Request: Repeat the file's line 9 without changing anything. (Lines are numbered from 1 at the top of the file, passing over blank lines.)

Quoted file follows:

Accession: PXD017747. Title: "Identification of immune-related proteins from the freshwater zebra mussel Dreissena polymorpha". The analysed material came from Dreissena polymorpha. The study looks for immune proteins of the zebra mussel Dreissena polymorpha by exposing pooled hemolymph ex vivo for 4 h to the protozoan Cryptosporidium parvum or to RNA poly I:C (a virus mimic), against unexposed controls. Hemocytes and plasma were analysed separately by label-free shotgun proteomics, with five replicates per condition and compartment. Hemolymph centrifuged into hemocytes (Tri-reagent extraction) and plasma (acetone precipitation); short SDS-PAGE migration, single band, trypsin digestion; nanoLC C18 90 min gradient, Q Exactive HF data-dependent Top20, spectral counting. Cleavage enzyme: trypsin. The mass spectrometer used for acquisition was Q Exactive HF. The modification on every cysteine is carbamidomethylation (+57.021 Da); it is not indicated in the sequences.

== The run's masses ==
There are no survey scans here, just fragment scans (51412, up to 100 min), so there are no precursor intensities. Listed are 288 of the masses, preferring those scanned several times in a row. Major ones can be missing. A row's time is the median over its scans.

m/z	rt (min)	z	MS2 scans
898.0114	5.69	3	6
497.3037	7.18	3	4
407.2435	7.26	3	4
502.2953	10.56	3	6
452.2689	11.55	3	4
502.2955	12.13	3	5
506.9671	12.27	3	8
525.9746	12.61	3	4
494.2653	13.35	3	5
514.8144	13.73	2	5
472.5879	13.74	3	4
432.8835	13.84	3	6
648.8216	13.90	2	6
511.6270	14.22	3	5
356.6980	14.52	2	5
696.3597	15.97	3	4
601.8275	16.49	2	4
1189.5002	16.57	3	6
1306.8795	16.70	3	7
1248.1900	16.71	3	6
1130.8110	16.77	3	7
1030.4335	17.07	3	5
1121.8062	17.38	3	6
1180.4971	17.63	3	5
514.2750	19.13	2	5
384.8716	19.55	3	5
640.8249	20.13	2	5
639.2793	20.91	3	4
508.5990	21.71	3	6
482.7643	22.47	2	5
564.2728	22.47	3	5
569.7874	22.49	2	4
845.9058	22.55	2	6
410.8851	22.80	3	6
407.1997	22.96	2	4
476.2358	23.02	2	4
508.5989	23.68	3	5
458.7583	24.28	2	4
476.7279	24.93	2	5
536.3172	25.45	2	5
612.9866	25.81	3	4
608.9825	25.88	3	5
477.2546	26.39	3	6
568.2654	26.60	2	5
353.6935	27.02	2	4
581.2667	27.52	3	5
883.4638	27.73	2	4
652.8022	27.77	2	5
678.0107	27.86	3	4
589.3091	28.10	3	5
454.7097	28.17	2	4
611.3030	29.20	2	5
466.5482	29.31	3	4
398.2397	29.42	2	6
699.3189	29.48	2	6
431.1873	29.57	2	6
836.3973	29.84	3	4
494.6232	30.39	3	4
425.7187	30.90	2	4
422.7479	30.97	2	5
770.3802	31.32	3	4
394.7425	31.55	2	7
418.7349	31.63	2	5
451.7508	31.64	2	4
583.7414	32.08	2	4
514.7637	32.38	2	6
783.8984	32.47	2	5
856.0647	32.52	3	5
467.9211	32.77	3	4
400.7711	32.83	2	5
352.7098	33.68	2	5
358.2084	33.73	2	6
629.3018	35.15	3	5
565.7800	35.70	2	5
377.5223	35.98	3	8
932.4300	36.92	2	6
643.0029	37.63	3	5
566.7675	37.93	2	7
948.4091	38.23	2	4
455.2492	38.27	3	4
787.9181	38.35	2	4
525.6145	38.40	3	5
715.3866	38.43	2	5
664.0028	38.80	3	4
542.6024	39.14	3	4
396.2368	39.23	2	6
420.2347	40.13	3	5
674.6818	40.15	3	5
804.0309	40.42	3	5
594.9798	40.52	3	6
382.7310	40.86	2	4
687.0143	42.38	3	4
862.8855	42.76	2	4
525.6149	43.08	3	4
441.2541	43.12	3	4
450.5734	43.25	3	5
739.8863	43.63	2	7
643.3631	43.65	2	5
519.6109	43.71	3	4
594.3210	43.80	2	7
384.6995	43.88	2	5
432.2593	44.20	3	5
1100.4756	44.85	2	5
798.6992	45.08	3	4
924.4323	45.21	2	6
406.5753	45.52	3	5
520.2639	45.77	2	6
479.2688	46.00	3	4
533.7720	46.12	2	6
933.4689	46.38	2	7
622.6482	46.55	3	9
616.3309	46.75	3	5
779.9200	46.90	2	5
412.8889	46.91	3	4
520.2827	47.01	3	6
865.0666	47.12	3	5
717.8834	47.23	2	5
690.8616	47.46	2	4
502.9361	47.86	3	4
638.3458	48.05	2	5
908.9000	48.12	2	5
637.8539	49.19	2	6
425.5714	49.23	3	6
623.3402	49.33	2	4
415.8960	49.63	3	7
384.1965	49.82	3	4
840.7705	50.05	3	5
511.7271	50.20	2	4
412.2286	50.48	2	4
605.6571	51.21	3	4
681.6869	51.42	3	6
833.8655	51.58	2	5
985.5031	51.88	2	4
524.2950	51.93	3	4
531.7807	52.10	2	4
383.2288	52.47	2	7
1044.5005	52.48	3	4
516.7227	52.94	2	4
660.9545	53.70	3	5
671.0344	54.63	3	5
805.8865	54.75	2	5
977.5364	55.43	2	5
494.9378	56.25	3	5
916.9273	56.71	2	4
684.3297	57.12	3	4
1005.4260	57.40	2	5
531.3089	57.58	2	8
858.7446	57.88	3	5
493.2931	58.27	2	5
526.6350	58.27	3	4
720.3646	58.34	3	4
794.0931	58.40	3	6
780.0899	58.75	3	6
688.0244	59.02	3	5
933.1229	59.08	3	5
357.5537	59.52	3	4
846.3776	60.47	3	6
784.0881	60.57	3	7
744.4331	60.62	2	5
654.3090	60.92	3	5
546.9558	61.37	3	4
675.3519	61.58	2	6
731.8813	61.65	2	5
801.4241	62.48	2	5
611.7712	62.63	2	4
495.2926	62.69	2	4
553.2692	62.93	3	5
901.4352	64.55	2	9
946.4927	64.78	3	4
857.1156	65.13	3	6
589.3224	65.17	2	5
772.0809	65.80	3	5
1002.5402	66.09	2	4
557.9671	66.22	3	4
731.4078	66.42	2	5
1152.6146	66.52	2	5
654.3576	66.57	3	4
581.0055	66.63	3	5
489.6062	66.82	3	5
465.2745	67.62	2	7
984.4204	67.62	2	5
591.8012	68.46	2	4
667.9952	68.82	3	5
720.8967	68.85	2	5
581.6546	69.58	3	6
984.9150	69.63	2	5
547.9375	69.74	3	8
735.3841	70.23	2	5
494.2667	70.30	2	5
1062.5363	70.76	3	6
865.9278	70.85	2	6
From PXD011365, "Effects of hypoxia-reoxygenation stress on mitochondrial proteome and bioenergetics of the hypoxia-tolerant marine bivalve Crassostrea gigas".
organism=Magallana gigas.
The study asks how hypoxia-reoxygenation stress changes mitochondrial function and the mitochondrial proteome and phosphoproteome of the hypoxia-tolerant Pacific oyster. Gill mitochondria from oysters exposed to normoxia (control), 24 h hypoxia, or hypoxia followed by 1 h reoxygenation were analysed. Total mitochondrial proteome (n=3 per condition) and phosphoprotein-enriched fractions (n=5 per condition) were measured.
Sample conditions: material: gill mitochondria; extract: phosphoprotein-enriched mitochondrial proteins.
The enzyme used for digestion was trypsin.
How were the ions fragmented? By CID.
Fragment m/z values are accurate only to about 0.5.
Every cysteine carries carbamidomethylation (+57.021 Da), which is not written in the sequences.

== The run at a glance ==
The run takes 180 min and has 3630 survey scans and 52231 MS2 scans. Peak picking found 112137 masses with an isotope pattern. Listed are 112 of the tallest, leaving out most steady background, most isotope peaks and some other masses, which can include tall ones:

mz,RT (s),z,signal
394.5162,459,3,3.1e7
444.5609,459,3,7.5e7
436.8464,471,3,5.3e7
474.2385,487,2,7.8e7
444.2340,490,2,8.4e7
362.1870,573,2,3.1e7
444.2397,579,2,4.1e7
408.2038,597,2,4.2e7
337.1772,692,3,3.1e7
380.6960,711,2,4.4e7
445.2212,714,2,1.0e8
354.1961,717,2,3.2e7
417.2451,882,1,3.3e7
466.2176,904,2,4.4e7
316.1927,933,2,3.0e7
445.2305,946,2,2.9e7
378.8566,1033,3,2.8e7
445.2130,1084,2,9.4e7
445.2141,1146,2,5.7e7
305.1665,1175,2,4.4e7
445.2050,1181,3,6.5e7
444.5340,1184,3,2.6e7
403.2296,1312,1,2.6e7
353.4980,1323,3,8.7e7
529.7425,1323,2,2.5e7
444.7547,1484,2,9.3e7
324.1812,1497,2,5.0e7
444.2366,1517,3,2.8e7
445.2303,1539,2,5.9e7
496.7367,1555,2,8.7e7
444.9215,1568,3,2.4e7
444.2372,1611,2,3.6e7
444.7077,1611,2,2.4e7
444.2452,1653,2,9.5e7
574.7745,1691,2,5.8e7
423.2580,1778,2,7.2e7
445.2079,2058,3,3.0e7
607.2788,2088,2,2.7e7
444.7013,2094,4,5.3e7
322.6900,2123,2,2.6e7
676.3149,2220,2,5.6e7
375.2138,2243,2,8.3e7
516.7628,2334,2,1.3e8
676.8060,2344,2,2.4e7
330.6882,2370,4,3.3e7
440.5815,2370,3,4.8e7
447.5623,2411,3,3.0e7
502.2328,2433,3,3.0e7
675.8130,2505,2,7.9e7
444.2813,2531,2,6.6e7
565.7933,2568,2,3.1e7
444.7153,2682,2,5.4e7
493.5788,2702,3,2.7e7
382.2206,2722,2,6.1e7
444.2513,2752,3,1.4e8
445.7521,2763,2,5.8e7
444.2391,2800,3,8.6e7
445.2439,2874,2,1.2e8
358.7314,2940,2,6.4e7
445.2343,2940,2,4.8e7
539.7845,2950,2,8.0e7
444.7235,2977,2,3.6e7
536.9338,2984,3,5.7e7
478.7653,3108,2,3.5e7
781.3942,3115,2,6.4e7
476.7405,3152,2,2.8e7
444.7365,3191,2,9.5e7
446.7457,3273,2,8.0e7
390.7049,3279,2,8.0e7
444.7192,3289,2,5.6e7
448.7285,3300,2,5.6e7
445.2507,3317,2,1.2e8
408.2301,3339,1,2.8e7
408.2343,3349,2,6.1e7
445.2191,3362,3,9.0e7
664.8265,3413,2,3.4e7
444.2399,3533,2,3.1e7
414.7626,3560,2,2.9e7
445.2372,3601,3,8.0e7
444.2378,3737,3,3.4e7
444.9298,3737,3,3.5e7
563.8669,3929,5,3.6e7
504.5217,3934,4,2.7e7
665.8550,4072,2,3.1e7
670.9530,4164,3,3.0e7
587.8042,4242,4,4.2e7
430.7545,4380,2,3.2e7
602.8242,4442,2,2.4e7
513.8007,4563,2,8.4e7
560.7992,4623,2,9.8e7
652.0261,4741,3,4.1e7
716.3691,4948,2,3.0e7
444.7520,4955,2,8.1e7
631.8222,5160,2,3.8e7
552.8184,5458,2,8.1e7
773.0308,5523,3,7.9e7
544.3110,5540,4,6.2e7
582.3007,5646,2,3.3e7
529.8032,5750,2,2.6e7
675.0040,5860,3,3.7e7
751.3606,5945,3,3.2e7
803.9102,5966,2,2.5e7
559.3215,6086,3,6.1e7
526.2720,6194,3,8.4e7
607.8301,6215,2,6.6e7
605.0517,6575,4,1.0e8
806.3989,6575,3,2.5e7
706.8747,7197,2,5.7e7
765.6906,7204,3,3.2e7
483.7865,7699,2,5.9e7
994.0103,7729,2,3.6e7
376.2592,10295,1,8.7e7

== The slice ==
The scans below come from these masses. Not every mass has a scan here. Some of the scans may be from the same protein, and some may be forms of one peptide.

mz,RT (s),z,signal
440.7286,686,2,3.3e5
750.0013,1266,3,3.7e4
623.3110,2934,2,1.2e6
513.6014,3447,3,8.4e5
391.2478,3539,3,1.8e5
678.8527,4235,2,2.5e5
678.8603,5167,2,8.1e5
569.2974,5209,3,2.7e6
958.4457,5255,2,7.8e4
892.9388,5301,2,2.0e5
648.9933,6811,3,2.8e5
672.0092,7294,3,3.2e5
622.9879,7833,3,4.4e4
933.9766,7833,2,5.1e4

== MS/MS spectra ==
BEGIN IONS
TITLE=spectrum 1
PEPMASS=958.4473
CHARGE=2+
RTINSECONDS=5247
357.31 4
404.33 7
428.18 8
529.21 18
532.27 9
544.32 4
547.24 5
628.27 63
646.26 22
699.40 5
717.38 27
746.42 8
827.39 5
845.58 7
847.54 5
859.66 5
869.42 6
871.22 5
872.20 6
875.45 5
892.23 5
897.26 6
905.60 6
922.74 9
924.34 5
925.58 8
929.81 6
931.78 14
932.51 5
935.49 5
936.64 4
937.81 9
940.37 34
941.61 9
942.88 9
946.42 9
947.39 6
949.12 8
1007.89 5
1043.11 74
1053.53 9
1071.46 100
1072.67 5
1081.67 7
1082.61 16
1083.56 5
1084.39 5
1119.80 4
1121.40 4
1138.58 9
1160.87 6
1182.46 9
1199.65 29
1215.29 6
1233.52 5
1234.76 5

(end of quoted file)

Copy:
452.2689	11.55	3	4